A Concise Explanation of the SBC Guidepost Abuse Report


Note: The above diagrams are admittedly simplified, obscuring two things.

First, for most participating churches, their financial contributions do not go directly to the “Cooperative Program” or its entities. Rather, their financial contributions are made to their respective state convention, which then collects some of those funds for its purposes and then passes on the rest to the “Cooperative Program.” It’s not required to give this way. A church can give directly to the “Cooperative Program,” or select “Cooperative Program” entities, by sending their money straight to the Executive Committee and bypassing any state convention.

Secondly, although LifeWay and Guidestone are entities that serve participating churches, they do not actually receive financial support from the “Cooperative Program.” I nonetheless included them here though to make you aware of their existence within the “SBC ecosystem.”


I’ve heard things about abuse in the SBC. What was that all about?

In early 2019, an investigative journalist published a report detailing cases of abuse that occurred in churches that participate in the “Cooperative Program” (often less precisely referred to as “SBC churches”).

Participating churches grew in concern over how abuse was being handled within the association. More and more victims continued to speak up. And suspicions eventually emerged regarding how the Executive Committee (EC) in particular handled (or better, failed to handle) reports of abuse they had received.

So at the 2021 annual Southern Baptist Convention (SBC) in June 2021, the church delegates voted to hire an independent entity to conduct a thorough (and very costly) investigation into the Executive Committee’s handling of abuse claims.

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A Christian Case Against Christian Nationalism (with Paul Miller)

Talk about “Christian nationalism” is quite the buzz right now. Many are currently decrying it. Some now though are readily embracing the label to champion it. So what exactly is Christian nationalism? And is it something we, as Christians, should be concerned about? Paul Miller answers, “yes,” helping us understand why Christian nationalism is both bad for our neighbors and harmful to the church.

Access the episode here. (Available on Apple Podcasts, Spotify, Google Podcasts, Stitcher, and more.)

C.S. Lewis’ Critique of “Scientism”

C.S. Lewis held to many of the scientific conclusions of his day. Nonetheless, he was often critical of what others have sometimes called “scientism”—a worldview that treats science as a stand-alone teller of truth without a deeper epistemological basis and thus room for a metaphysics; a form of science that makes absolutist exclusive claims that lead it to assume more jurisdiction than its methodological parameters actually allow.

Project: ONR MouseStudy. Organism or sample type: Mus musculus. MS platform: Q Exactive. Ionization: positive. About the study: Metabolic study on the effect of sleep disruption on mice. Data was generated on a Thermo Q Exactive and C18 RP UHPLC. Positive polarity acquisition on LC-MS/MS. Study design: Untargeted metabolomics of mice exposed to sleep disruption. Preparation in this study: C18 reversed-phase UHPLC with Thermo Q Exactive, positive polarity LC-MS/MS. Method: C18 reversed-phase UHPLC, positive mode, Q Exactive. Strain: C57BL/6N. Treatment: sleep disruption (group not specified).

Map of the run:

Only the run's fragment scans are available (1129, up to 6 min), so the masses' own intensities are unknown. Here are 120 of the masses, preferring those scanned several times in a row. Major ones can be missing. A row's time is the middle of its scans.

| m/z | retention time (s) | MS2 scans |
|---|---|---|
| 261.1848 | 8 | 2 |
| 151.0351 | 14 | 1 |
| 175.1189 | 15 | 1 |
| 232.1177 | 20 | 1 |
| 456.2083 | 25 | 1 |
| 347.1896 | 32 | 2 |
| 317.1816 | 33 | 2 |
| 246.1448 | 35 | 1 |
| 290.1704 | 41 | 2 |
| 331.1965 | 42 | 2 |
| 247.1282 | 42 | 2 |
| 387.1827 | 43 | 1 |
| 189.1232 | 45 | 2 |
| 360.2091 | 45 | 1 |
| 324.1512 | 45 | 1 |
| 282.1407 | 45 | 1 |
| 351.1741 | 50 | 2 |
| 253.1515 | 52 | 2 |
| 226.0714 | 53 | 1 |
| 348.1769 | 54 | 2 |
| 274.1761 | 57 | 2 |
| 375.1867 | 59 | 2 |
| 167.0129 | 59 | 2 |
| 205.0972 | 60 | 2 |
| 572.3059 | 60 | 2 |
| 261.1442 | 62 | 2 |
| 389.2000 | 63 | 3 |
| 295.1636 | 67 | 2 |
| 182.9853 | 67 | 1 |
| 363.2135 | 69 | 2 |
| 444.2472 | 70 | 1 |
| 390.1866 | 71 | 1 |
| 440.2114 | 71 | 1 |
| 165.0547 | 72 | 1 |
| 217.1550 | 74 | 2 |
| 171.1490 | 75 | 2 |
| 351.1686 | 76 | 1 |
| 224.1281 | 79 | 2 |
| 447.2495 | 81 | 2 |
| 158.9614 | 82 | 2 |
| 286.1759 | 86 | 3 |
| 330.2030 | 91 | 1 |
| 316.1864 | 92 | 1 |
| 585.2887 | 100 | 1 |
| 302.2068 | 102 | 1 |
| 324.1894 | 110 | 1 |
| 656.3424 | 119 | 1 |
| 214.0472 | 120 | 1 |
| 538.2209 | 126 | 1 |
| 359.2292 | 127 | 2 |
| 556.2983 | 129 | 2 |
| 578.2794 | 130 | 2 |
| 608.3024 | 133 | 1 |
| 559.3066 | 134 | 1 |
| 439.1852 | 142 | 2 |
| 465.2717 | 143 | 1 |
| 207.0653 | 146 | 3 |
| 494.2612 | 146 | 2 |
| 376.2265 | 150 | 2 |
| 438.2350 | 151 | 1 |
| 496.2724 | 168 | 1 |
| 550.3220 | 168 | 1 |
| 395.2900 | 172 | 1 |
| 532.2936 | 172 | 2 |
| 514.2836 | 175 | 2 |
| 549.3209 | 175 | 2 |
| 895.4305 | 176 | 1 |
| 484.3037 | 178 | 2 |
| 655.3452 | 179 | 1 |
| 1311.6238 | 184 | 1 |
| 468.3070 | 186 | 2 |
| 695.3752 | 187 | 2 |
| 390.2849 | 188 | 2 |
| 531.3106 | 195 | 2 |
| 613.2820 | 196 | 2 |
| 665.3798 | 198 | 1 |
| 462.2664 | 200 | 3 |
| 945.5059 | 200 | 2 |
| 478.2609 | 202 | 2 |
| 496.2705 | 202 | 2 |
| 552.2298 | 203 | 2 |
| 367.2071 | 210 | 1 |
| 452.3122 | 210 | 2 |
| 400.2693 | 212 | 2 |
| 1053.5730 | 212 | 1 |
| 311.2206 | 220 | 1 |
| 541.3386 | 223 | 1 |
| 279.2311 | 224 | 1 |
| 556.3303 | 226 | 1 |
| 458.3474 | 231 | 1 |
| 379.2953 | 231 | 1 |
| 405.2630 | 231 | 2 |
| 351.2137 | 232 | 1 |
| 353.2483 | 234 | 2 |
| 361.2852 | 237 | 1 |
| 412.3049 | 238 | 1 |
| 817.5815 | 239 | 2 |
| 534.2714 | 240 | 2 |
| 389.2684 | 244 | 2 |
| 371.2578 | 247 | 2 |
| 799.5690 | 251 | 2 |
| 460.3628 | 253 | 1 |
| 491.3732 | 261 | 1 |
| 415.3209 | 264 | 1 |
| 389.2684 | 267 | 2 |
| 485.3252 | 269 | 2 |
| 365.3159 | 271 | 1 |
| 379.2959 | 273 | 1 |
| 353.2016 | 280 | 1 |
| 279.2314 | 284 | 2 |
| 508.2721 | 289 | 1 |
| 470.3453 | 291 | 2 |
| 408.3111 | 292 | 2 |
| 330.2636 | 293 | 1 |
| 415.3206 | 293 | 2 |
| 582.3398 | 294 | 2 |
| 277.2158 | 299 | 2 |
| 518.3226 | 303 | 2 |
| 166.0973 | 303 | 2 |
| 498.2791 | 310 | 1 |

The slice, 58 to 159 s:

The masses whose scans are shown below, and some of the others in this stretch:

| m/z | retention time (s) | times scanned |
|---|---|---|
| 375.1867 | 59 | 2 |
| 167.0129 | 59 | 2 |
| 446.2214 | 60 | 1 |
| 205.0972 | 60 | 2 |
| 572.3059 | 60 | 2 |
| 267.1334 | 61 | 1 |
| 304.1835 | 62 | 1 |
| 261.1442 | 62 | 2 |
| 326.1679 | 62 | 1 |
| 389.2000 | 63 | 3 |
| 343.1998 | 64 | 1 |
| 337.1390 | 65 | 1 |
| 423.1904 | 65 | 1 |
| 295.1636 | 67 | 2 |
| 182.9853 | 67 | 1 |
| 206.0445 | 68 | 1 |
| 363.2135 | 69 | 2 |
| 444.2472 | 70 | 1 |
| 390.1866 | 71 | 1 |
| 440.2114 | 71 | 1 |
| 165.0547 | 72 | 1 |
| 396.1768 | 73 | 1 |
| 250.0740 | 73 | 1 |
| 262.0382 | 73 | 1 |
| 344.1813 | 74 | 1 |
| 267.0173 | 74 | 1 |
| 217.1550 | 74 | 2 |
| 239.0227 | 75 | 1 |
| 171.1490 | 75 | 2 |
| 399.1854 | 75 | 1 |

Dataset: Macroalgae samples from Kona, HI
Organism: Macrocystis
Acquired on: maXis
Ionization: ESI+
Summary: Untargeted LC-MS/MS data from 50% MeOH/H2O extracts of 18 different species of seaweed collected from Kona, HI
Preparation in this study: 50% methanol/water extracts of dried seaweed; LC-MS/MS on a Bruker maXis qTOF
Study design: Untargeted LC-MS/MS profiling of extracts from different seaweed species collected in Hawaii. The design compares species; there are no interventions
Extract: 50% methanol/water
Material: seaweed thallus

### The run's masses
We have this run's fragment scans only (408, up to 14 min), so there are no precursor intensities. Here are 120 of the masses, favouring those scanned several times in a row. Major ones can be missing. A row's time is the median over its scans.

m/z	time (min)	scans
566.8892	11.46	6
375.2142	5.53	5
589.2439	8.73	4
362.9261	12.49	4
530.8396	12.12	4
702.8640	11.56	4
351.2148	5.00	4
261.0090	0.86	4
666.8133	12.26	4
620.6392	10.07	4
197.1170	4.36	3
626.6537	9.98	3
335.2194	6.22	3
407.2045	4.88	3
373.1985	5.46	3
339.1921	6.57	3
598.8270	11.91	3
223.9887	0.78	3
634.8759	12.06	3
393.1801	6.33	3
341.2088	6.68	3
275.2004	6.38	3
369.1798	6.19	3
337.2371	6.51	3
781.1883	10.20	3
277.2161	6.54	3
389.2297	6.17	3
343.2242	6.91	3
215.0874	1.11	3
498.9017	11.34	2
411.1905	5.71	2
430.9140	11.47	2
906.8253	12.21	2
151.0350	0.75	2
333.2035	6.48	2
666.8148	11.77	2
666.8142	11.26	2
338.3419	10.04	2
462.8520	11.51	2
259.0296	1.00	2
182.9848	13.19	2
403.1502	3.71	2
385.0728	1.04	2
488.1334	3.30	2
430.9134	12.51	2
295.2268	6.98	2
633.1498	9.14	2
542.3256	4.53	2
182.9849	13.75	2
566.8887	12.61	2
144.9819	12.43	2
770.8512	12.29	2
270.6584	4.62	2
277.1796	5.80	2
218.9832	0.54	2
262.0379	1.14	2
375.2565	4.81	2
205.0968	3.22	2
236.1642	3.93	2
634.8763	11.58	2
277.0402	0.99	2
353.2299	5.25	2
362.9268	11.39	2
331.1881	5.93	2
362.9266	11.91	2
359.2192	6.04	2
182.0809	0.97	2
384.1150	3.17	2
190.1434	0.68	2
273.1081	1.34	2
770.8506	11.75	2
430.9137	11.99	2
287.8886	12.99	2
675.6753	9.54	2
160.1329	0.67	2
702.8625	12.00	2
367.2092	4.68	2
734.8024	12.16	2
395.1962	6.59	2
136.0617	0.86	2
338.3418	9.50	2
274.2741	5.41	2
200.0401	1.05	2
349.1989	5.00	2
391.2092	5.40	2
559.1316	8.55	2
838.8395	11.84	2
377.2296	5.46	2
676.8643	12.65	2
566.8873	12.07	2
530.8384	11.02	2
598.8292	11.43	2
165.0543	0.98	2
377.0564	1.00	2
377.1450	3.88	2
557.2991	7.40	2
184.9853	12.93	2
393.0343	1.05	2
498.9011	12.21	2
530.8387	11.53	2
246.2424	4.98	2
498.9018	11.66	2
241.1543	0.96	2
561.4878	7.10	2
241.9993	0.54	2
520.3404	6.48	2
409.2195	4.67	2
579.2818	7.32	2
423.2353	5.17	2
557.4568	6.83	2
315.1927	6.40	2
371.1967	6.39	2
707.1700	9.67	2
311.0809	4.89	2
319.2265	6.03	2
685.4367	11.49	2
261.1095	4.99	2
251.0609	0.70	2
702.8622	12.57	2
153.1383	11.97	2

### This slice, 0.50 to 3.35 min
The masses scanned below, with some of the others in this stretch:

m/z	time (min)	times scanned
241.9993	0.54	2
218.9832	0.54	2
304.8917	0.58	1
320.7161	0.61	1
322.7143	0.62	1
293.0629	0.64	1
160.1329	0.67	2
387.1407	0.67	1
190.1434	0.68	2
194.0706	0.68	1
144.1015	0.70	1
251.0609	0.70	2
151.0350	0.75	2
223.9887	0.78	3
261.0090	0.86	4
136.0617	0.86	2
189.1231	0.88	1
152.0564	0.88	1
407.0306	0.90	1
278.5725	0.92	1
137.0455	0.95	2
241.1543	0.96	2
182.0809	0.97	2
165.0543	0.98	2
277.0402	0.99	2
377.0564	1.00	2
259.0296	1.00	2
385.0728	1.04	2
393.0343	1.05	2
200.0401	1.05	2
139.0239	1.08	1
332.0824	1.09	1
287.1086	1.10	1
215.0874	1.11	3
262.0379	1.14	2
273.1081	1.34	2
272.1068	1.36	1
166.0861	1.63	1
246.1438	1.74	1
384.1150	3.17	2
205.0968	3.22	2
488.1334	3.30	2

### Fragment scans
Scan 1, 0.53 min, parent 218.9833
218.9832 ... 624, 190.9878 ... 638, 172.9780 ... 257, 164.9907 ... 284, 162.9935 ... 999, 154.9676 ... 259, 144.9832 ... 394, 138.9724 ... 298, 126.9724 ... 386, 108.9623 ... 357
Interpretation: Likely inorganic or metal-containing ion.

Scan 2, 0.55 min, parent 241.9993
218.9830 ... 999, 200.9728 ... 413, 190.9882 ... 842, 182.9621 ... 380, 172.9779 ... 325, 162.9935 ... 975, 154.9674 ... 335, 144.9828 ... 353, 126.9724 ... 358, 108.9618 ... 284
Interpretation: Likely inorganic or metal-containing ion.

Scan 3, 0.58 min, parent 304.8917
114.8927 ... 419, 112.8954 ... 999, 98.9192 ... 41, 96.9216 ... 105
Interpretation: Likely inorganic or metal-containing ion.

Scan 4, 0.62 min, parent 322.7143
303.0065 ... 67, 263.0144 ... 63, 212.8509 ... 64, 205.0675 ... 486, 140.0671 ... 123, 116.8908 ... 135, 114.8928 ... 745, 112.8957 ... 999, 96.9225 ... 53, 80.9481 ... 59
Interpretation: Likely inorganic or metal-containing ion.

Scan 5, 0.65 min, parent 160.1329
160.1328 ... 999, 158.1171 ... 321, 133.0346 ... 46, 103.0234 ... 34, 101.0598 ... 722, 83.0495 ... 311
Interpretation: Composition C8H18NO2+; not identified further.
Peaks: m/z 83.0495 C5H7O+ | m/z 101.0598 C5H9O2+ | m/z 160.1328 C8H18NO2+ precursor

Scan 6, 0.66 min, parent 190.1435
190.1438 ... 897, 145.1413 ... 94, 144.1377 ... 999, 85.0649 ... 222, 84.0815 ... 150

See the following quote from his lecture, “Is Theology Poetry?” or as we might rephrase it, Is Christianity nothing more than aesthetically pleasing mythology?


“The picture so often painted of Christians huddling together on an ever narrower strip of beach while the incoming tide of ‘Science’ mounts higher and higher corresponds to nothing in my own experience. That grand myth … is not for me a hostile novelty breaking in on my traditional beliefs. On the contrary, that cosmology is what I started from. Deepening distrust and final abandonment of it long preceded my conversion to Christianity. Long before I believed Theology to be true I had already decided that the popular scientific picture at any rate was false. One absolutely central inconsistency ruins it….

The whole picture professes to depend on inferences from observed facts. Unless inference is valid, the whole picture disappears. Unless we can be sure that reality in the remotest nebula or the remotest part obeys the thought laws of the human scientist here and now in his laboratory — in other words, unless Reason is an absolute — all is in ruins. Yet those who ask me to believe this world picture also ask me to believe that Reason is simply the unforeseen and unintended by-product of mindless matter at one stage of its endless and aimless becoming.

Here is flat contradiction. They ask me at the same moment to accept a conclusion and to discredit the only testimony on which that conclusion can be based. The difficulty is to me a fatal one; and the fact that when you put it to many scientists, far from having an answer, they seem not even to understand what the difficulty is, assures me that I have not found a mare’s nest but detected a radical disease in their whole mode of thought from the very beginning. The man who has once understood the situation is compelled henceforth to regard the scientific cosmology as being, in principle, a myth; though no doubt a great many true particulars have been worked into it.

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